“But we all hope not,” he added. “Aquarius is too valuable to lose.”
Leading the battle in Washington is U.S. Rep. Ileana Ros-Lehtinen, who represents the Keys and has made four dives to Aquarius. She and fellow Congress members Mario Diaz-Balart and David Rivera took a boat ride out to Aquarius in mid-July, applauding the aquanauts when they finished their long decompression after a week living in the sea.
“There is no other underwater facility like it,” Ros-Lehtinen said in a phone call from Washington. “It deserves our support.”
The three Congress members will meet Wednesday in Washington with NOAA’s head, Jane Lubchenco, to urge her to divert $2 million to fund Aquarius for next year.
Lubchenco, who SCUBA dived a reef in Key Largo two years ago for a pioneering coral reef restoration project, said in a statement that the Aquarius program has been a “vital part” of ocean research, “but unfortunately our budget environment is very, very challenging and we are unable to do all that we would like.”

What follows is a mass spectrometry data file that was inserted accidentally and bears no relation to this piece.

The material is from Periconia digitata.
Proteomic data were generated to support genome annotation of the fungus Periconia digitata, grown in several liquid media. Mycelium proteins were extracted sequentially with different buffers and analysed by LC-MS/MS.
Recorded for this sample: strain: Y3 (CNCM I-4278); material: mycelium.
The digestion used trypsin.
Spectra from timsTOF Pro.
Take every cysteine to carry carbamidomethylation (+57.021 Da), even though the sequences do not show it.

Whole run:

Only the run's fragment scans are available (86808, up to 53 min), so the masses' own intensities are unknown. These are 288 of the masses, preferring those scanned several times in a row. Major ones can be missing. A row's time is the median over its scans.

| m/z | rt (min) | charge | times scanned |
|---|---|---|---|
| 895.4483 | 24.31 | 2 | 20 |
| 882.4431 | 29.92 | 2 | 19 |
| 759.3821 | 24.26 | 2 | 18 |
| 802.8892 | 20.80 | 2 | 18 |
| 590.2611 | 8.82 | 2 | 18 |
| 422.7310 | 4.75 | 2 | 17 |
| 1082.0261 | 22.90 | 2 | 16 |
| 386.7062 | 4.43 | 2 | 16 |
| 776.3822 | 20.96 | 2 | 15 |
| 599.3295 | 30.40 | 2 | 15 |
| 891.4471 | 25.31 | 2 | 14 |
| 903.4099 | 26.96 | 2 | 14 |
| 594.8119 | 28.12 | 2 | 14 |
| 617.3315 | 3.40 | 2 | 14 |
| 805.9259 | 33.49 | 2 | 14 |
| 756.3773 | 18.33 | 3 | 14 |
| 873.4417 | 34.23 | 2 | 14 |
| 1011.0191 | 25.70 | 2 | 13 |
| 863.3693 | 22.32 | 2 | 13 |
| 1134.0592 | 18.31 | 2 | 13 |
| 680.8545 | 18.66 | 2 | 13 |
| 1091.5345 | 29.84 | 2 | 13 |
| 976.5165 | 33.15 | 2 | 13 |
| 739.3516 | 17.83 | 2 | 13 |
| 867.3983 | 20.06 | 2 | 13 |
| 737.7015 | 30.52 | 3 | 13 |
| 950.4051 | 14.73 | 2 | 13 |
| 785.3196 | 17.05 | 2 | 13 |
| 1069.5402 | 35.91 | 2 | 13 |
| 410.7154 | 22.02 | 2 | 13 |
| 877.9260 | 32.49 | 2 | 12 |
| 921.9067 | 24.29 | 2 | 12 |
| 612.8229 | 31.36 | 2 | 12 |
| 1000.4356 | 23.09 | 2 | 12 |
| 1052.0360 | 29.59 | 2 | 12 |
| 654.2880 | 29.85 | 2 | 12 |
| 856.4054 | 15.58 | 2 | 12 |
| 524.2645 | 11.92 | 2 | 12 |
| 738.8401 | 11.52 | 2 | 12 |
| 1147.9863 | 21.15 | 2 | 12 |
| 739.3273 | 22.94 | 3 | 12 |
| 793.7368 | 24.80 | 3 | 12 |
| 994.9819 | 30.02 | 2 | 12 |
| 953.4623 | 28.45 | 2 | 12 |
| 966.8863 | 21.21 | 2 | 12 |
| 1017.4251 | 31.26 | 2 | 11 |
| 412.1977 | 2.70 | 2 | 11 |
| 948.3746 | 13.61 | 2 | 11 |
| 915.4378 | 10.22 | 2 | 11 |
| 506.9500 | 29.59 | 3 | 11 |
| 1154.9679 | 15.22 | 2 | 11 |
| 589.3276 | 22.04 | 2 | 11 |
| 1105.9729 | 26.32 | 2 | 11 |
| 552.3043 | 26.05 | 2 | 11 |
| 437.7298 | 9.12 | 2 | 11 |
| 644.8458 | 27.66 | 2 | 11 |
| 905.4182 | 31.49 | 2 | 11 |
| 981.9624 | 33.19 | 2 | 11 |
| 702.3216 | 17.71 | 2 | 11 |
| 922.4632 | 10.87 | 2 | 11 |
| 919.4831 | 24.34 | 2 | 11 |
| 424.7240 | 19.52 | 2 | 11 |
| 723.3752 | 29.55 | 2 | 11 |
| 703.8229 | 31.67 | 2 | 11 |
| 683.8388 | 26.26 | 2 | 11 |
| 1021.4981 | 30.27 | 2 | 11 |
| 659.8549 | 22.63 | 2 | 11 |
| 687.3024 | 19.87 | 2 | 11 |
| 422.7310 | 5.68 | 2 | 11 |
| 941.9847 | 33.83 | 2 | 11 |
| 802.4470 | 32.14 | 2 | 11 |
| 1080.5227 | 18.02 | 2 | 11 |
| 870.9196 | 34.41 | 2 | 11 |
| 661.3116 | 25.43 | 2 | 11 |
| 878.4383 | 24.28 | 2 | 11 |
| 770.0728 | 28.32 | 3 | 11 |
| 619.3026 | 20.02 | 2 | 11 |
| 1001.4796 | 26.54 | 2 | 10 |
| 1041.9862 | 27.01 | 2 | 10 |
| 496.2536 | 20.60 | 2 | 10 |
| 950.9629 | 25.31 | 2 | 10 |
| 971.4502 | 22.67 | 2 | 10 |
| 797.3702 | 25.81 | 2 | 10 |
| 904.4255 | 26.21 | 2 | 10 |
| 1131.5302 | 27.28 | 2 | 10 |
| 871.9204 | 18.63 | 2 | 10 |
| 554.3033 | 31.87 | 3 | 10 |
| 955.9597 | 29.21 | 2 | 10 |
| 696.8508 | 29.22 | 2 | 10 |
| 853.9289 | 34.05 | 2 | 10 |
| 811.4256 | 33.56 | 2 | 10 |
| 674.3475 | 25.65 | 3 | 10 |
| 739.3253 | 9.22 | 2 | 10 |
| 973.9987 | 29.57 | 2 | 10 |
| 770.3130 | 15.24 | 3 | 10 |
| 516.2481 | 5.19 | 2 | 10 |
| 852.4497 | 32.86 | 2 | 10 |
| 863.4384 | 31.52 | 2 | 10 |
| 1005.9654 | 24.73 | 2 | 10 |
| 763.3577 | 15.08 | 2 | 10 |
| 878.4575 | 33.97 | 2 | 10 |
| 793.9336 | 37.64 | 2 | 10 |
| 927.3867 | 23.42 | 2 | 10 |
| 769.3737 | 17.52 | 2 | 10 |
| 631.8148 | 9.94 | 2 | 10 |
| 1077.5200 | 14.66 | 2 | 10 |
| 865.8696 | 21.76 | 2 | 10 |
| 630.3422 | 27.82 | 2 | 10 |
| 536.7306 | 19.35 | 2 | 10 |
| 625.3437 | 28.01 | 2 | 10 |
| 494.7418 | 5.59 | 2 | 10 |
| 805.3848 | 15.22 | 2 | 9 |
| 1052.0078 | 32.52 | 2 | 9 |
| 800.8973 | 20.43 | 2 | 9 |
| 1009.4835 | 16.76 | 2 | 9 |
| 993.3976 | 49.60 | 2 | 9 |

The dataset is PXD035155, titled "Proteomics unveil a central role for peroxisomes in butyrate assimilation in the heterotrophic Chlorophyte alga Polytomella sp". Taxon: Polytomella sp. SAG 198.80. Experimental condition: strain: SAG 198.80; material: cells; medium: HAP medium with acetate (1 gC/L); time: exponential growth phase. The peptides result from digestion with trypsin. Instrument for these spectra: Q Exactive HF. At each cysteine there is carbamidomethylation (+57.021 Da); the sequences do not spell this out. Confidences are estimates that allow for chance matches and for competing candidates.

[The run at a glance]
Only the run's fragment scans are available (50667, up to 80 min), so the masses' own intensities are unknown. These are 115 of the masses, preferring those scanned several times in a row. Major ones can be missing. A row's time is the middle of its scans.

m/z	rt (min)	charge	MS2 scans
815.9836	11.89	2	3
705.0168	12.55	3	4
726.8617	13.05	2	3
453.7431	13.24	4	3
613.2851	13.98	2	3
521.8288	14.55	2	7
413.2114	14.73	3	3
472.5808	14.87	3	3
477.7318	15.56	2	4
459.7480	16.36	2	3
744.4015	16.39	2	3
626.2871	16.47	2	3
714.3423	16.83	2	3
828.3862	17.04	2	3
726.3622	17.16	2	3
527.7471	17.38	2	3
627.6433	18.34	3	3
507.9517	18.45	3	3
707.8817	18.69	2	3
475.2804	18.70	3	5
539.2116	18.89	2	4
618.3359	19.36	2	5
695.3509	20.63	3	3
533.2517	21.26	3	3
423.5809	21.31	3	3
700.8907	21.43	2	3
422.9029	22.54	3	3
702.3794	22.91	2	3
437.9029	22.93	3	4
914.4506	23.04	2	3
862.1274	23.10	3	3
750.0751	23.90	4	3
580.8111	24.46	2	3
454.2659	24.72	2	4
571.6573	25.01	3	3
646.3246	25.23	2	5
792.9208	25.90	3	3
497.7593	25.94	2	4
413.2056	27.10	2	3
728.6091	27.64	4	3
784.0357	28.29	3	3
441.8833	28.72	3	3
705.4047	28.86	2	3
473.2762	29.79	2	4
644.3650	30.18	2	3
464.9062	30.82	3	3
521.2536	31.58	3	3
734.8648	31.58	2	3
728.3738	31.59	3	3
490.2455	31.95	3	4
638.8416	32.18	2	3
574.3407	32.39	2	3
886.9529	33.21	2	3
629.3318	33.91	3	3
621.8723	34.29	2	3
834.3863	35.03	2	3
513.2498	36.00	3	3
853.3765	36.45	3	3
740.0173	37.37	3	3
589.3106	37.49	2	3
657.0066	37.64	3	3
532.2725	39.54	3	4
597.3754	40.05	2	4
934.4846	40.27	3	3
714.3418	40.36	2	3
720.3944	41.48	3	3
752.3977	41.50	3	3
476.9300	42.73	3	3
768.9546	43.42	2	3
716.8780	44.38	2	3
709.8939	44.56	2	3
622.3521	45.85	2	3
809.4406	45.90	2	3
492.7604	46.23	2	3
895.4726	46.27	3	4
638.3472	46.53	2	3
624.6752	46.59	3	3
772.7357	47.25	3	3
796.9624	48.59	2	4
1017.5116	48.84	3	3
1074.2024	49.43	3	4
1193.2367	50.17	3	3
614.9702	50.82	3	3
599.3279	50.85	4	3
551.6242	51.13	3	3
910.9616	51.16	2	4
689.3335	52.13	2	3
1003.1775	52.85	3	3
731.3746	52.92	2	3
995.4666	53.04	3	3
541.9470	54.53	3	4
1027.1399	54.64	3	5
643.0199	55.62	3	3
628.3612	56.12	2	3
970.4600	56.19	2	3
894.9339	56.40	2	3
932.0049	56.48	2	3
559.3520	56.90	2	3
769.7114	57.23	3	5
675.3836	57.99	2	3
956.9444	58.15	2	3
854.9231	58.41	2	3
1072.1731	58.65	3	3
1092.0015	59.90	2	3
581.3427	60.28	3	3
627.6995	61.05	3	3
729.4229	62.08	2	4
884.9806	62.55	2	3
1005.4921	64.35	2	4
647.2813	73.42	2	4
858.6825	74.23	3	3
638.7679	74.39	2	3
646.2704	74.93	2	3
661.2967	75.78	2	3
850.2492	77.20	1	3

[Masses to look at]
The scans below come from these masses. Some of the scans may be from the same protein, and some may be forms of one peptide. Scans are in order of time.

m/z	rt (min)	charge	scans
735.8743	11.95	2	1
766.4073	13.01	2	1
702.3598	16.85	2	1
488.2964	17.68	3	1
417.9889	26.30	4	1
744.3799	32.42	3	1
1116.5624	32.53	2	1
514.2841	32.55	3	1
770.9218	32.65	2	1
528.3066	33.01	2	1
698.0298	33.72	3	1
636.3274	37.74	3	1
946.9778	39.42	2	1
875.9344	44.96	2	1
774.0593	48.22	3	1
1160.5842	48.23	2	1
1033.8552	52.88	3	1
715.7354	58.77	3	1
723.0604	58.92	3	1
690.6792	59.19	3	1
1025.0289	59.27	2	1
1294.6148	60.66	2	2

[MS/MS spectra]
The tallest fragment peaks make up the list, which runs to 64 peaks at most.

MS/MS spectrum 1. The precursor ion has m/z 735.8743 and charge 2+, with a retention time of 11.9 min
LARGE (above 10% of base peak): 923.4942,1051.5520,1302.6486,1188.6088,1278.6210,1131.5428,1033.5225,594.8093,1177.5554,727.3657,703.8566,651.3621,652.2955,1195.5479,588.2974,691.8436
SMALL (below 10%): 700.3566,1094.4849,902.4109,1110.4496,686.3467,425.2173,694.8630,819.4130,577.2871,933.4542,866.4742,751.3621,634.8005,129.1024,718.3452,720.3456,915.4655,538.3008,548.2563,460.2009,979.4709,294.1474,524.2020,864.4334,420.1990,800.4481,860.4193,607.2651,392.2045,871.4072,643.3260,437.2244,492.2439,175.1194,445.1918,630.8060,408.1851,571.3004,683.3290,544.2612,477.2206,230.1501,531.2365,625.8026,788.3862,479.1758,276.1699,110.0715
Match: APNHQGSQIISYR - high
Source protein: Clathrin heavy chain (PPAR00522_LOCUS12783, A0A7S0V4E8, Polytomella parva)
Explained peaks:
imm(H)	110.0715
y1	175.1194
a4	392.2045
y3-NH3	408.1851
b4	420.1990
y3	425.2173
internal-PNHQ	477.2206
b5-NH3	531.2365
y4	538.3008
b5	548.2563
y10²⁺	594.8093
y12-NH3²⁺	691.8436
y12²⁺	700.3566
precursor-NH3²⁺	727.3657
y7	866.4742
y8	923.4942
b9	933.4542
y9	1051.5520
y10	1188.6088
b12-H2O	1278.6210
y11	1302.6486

Renowned ocean explorer and former NOAA chief scientist Sylvia Earle, known as “Her Deepness,” called the decision to end the underwater research program “stupid.”
Aquarius has served scientists, researchers, underwater filmmakers and Navy divers. Forty NASA astronauts also have trained in the habitat before going to space.
The yellow, 81-ton pressurize tube has six bunks, a bathroom, galley, science station, state-of-the-art communications and “wet porch,” from which aquanauts can enter and exit.
The habitat’s best asset is its ability to give aquanauts the “gift of time.” They can work for long hours in the ocean without worrying about having to surface for air. The habitat also provides an “alien atmosphere” that simulates a space station and the zero gravity of asteroids.
Earlier this month, Earle and Patterson led Aquarius’ 117th — and possibly last — mission. For seven days, six aquanauts lived and worked at 60 feet below the surface at thriving Conch Reef. They conducted three science projects, while celebrating the 50th anniversary of human habitation on the sea floor.
But the mission primarily was a public relations crusade to save Aquarius from being mothballed.
Underwater filmmaker DJ Roller, one of the mission’s aquanauts, provided free streamed footage of the mission. Nearly 250,000 people watched.